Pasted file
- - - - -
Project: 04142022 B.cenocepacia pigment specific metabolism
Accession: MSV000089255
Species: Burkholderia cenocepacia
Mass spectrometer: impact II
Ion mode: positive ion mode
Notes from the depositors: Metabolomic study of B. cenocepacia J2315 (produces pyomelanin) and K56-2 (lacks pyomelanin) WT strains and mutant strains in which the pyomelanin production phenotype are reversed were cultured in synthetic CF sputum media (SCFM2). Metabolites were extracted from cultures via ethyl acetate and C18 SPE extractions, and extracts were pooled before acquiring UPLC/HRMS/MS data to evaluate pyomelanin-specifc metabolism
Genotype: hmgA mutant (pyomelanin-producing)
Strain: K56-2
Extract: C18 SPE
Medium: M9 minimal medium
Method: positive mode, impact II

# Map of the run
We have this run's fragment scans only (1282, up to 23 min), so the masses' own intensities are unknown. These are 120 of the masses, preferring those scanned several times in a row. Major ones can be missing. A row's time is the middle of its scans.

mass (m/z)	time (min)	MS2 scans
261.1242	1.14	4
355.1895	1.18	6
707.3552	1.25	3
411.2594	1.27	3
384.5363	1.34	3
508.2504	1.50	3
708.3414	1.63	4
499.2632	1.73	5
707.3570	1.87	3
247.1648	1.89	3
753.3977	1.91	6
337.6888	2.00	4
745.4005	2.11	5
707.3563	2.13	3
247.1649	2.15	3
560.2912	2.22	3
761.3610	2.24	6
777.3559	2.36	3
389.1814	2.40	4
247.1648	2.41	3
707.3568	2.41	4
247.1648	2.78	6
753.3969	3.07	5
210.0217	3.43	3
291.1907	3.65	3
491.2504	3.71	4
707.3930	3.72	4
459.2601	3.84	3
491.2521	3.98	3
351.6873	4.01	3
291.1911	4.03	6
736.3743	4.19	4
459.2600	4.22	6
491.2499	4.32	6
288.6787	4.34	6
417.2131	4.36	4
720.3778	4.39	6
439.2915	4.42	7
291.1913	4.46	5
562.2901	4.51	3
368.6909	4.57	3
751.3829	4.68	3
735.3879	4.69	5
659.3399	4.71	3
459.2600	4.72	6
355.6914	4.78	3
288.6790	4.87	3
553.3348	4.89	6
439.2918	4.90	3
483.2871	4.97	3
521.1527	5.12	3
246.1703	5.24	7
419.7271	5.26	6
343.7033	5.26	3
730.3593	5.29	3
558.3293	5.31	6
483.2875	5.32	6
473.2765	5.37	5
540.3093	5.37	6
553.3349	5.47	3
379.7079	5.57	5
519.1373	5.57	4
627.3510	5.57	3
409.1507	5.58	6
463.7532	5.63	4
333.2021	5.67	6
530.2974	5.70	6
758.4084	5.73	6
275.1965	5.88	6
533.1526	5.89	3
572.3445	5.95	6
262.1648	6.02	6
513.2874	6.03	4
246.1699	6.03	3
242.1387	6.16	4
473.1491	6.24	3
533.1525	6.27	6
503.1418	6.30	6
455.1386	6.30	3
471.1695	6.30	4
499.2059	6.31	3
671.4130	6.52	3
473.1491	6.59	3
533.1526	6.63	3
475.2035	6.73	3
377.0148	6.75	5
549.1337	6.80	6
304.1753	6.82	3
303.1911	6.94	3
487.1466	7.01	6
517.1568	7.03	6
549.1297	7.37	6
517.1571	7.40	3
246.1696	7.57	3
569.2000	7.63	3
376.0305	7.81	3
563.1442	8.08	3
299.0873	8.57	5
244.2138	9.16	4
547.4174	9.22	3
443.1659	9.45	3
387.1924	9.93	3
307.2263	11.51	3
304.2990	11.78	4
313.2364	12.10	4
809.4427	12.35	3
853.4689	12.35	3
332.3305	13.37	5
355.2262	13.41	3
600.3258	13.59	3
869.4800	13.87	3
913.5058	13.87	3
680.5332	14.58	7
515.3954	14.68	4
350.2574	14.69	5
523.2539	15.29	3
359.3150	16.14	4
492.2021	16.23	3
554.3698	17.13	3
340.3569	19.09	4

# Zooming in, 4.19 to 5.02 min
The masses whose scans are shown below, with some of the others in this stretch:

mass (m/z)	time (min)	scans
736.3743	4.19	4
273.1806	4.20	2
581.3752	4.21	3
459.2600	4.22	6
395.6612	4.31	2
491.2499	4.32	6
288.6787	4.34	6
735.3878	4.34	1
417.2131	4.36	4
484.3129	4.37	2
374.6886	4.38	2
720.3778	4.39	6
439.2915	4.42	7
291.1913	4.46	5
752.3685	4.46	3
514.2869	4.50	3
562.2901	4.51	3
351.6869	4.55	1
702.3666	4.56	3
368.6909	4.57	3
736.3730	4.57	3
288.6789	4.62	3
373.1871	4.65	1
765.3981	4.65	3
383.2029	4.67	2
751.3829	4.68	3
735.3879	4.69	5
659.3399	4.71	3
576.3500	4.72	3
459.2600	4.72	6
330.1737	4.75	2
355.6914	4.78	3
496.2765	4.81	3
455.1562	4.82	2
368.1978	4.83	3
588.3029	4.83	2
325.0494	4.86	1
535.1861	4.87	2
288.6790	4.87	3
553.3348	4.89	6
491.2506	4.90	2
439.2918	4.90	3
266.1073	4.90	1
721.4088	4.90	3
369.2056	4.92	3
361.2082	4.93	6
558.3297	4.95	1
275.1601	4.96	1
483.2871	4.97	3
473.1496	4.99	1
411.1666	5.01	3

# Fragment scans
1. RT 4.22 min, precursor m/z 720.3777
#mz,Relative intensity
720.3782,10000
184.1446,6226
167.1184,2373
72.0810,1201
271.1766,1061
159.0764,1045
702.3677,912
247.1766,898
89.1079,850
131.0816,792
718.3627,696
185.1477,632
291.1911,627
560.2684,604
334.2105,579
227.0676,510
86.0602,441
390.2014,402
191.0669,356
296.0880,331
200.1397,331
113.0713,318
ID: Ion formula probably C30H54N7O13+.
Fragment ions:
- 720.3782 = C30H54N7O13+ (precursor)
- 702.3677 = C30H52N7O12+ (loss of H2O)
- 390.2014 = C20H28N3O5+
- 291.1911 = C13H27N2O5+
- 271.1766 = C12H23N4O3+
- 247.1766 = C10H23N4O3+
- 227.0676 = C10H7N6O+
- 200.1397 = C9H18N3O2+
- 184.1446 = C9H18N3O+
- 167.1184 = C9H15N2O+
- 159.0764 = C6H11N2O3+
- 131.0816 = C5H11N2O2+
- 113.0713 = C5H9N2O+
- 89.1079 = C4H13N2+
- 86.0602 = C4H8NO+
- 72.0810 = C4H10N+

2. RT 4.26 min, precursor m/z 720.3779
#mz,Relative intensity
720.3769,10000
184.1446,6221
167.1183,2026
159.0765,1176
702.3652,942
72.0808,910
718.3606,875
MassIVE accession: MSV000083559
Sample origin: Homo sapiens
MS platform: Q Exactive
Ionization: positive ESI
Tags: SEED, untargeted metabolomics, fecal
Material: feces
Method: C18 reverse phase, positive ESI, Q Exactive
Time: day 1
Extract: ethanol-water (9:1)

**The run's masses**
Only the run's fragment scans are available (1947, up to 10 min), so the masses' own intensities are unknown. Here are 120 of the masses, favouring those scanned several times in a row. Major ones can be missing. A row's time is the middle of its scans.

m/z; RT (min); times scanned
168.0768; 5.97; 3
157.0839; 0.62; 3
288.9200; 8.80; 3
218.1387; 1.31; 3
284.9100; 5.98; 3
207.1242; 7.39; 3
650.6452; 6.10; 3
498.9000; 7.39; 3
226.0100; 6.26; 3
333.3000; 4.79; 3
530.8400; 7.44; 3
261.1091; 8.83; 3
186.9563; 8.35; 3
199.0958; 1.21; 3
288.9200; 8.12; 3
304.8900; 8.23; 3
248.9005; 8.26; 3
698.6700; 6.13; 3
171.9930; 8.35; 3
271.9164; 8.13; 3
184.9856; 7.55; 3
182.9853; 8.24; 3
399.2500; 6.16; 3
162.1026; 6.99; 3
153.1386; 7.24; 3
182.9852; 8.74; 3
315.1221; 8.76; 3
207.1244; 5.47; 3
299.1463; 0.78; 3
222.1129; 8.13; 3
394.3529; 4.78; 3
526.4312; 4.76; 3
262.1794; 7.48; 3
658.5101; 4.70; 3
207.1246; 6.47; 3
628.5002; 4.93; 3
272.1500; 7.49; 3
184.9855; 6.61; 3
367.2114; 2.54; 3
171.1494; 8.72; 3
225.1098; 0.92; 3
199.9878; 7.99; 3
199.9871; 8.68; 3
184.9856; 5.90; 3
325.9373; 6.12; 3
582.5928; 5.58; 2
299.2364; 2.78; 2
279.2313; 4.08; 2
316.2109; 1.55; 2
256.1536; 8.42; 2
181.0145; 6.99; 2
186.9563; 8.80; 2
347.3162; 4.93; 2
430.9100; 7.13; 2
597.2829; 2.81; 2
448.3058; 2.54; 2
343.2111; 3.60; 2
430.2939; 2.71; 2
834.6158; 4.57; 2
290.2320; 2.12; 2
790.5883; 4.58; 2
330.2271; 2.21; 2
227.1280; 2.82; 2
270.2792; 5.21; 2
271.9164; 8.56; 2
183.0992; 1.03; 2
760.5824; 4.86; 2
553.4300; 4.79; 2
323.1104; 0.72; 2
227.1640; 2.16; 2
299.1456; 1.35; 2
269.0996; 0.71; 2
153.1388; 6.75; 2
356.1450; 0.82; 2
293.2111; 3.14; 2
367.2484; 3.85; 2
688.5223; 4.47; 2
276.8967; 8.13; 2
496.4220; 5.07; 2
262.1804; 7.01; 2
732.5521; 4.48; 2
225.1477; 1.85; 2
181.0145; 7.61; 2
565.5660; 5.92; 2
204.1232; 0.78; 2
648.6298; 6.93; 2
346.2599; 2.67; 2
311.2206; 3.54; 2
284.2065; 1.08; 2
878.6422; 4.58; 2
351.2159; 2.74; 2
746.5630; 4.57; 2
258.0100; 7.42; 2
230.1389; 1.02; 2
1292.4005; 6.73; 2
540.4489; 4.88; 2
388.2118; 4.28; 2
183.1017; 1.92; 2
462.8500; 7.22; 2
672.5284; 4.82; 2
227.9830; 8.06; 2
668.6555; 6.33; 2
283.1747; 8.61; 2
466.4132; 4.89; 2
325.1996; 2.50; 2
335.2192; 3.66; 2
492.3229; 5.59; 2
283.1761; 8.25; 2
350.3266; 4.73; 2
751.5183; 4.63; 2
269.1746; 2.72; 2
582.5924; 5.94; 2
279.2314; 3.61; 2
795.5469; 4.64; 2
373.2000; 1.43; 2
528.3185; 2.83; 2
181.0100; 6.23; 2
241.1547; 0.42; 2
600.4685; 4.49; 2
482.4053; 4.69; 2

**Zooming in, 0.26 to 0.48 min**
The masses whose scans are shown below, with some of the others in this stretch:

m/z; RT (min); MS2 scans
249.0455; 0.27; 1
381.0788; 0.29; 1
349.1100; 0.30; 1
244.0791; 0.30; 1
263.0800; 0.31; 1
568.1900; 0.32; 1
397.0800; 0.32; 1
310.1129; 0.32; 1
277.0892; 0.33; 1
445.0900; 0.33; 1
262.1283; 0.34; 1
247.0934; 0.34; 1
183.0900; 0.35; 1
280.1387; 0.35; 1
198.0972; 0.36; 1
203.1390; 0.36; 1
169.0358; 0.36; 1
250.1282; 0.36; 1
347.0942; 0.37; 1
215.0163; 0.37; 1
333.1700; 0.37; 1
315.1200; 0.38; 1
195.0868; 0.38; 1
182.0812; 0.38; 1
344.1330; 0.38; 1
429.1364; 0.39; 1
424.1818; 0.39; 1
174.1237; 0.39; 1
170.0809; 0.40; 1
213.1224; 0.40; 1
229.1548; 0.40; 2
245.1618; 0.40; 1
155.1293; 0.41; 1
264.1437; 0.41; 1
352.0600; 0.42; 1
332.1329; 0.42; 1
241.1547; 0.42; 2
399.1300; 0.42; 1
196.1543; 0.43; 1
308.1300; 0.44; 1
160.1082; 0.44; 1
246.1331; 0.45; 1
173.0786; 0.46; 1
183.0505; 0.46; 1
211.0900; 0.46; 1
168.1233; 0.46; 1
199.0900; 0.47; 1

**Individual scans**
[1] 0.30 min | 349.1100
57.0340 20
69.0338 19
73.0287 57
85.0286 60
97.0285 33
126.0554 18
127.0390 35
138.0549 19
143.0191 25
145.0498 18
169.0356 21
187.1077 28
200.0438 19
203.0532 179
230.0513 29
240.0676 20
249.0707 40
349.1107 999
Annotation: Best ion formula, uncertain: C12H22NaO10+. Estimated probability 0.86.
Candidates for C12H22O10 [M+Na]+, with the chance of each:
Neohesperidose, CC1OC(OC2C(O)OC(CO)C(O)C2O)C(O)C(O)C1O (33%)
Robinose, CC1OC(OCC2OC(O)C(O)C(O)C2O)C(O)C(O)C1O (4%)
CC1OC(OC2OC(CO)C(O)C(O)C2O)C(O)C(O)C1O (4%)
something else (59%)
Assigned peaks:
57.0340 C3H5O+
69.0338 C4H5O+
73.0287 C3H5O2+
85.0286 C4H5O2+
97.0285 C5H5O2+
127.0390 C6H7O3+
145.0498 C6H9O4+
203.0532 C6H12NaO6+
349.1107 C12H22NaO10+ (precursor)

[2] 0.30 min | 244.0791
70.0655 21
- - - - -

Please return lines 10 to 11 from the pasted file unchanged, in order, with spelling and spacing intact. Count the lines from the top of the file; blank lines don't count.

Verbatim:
Medium: M9 minimal medium
Method: positive mode, impact II